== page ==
It must be a generation thing. I heard the newsflash of the Russian jet being downed by Turkish air defences and grimaced at Clare:
"Remind me, where's the entrance to our fallout shelter?"I have few vivid memories of my early youth but I do recall the Cuban Missile Crisis of October 1962, when I was eleven. My parents were extremely worried (as was everyone else): we really thought we were all going to die.
I find it scary, too, contemplating a generation which has never experienced the visceral sense of immanent thermonuclear incineration.
There are some risks it really isn't macho to play fast and loose with.
There will always be another moonrise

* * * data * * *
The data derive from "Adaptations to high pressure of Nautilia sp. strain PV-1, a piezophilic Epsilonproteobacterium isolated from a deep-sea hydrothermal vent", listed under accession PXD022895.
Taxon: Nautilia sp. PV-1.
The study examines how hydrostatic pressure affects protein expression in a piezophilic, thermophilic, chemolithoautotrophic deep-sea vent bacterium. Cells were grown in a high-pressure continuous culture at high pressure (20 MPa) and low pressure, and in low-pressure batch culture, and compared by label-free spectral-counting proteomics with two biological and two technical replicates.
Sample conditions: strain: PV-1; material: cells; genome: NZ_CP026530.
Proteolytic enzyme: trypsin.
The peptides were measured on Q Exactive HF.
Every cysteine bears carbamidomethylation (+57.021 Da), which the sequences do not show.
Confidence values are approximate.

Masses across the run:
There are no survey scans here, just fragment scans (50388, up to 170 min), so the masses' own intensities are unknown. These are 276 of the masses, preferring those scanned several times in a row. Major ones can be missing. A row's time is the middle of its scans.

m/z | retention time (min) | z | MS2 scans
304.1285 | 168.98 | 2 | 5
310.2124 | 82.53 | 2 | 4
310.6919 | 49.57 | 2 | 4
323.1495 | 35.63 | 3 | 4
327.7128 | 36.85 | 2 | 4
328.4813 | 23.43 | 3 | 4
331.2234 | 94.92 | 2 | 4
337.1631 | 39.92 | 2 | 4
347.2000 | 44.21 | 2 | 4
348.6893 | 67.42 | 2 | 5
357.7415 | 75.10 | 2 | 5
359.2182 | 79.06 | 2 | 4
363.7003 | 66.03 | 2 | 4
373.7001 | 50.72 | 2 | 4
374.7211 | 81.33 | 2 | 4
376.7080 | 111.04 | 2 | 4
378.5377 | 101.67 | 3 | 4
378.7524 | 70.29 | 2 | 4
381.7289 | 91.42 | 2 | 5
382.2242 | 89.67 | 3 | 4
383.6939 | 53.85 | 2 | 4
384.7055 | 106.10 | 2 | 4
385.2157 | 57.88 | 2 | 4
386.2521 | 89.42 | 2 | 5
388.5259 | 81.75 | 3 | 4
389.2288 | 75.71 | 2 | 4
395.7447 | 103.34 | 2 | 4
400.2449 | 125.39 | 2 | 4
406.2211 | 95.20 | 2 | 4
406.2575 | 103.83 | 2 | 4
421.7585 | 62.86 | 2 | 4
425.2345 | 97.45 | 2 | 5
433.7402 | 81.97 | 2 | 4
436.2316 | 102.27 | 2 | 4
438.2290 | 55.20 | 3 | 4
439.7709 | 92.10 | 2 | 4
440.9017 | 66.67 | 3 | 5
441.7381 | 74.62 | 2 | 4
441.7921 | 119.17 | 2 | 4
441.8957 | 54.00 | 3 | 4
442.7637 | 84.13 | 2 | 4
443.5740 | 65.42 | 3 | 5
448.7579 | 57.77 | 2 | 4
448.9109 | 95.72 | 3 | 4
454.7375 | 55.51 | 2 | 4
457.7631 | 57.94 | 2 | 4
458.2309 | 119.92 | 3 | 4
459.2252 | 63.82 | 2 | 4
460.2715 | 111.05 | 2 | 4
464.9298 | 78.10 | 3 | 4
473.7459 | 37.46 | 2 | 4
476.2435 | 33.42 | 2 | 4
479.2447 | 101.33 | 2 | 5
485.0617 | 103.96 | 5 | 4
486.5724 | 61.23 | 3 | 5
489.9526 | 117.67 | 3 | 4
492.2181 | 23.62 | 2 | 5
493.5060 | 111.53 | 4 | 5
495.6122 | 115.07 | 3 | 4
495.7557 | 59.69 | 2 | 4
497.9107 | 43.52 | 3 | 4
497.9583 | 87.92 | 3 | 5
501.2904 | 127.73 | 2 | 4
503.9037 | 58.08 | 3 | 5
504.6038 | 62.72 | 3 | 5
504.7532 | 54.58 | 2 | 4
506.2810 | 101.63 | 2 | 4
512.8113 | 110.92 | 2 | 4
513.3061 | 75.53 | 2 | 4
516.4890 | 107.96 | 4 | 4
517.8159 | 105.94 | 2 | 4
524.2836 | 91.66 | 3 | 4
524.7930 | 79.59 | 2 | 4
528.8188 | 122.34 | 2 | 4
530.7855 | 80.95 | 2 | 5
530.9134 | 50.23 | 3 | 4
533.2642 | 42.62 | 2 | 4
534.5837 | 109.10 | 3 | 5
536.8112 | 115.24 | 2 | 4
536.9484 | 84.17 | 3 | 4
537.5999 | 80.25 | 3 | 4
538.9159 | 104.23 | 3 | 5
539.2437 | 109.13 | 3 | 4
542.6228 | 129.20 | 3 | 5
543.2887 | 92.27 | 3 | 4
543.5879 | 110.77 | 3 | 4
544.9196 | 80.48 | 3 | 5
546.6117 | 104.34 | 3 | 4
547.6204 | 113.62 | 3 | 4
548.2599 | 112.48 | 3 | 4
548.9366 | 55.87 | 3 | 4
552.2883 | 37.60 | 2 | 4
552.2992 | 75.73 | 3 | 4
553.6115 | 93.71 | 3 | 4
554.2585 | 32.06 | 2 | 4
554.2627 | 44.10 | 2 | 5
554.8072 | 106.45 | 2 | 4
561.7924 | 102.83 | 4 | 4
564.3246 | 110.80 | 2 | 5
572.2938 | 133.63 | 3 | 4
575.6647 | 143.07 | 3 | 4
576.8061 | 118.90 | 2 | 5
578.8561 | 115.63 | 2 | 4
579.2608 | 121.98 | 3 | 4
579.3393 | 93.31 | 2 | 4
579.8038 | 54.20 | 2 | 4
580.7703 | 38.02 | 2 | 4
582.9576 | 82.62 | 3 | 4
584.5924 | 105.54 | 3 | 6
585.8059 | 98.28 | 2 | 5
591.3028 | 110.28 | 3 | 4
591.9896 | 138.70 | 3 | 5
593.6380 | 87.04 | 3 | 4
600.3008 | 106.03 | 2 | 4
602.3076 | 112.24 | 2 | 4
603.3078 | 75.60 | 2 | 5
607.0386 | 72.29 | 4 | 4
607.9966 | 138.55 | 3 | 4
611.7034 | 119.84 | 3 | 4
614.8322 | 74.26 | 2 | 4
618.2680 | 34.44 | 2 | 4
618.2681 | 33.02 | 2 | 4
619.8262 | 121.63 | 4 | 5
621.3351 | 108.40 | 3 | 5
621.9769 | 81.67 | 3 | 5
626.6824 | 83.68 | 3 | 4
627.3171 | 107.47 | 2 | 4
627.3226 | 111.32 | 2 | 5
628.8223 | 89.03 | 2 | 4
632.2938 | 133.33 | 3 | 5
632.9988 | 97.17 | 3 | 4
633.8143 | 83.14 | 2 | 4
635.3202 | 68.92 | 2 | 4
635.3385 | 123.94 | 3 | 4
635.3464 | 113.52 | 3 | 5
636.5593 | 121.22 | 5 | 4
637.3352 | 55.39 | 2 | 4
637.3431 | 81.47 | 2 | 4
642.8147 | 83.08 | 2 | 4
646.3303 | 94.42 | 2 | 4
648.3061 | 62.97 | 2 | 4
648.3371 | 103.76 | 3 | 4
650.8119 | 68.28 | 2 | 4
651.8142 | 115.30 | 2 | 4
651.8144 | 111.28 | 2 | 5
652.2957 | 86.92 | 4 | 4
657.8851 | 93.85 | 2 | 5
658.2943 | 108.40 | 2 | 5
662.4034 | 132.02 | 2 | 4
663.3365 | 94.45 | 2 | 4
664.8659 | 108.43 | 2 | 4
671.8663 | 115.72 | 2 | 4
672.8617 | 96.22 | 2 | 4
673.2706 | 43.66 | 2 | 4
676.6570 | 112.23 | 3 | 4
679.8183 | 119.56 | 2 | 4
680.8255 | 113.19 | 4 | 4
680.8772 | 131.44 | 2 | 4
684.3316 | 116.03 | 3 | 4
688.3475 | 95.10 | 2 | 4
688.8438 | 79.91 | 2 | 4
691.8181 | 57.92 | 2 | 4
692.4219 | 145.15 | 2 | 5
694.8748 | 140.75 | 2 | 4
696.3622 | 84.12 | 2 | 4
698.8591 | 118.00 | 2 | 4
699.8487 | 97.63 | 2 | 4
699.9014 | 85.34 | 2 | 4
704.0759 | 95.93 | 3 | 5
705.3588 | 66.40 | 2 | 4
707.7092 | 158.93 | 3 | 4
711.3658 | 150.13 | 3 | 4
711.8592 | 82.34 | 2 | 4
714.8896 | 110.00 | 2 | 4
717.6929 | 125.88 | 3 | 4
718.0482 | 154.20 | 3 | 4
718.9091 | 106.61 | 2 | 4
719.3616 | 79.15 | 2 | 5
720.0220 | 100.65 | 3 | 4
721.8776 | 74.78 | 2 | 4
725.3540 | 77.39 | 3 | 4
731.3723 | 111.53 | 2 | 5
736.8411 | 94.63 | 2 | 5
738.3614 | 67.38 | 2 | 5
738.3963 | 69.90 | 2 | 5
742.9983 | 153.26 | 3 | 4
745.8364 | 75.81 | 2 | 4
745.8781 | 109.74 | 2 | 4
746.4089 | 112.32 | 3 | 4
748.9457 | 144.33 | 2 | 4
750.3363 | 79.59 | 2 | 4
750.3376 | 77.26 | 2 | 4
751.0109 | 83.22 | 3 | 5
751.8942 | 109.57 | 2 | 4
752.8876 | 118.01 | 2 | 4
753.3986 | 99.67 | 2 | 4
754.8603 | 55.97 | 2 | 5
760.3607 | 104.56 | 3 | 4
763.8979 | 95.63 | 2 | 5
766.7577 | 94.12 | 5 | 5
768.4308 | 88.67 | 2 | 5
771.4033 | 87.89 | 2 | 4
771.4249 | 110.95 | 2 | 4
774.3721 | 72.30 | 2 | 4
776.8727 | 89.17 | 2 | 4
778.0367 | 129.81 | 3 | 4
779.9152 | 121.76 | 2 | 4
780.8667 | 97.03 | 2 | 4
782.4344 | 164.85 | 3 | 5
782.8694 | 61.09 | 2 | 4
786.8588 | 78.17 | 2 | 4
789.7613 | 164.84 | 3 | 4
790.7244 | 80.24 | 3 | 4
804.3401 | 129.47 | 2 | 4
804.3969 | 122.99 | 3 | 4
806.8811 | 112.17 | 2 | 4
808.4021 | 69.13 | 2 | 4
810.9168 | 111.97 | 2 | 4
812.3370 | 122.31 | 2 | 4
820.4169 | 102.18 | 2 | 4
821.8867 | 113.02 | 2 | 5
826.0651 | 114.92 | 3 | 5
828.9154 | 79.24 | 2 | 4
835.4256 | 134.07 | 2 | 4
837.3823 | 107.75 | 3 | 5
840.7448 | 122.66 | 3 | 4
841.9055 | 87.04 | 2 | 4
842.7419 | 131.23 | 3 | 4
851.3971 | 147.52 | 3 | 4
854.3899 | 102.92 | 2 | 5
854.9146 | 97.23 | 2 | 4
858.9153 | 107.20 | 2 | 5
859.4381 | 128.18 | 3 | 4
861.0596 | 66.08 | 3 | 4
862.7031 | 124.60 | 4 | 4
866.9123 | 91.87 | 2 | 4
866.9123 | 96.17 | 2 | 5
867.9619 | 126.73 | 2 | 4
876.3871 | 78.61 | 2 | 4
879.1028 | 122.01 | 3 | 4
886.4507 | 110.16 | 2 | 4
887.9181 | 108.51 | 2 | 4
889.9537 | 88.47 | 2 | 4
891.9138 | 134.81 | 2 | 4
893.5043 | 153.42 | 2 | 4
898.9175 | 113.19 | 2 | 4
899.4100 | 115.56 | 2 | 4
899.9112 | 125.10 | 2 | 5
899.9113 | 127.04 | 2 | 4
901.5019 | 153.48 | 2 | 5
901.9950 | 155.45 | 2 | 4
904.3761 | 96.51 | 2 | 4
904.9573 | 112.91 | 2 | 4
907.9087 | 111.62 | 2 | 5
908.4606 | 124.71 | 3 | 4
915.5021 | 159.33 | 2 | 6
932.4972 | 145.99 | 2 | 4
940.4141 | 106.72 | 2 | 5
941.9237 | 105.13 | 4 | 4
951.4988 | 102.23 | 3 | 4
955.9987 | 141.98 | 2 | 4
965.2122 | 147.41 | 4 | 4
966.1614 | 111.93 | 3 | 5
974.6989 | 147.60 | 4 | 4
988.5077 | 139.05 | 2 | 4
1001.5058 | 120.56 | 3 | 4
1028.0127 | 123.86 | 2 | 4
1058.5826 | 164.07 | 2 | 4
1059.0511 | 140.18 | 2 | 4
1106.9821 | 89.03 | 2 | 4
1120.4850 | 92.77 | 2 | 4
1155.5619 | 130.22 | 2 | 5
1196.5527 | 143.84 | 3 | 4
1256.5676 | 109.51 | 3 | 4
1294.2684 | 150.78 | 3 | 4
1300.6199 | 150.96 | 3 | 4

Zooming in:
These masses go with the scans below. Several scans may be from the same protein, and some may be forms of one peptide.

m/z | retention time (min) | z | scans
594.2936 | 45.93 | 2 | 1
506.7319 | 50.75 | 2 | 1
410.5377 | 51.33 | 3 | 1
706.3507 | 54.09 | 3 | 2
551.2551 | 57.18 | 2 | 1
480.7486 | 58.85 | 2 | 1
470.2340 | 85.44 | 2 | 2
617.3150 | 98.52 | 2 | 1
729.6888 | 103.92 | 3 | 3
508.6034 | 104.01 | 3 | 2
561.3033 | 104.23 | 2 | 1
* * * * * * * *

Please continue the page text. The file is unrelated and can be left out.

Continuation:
A good few years ago there was another scare along these lines.
"On October 5, 1960, the North American Aerospace Defense Command's central defense room received a top priority warning from the Thule, Greenland, Ballistic Missile Early Warning System station indicating that a missile attack had been launched against the United States. The Canadian Air Marshal in command undertook verification, which after some 15 to 20 minutes showed the warning to be false. The radars, apparently, had echoed off the moon."I remember Clare and myself discussing the latest 'worrying false alarm' with her practically-minded brother, James. He dismissed our worries about nuclear war by accident as in - 'it'll never happen.'
I thought he couldn't lose with this opinion:
'I hope you're right, because global thermonuclear war is a fearful price to prove you wrong!'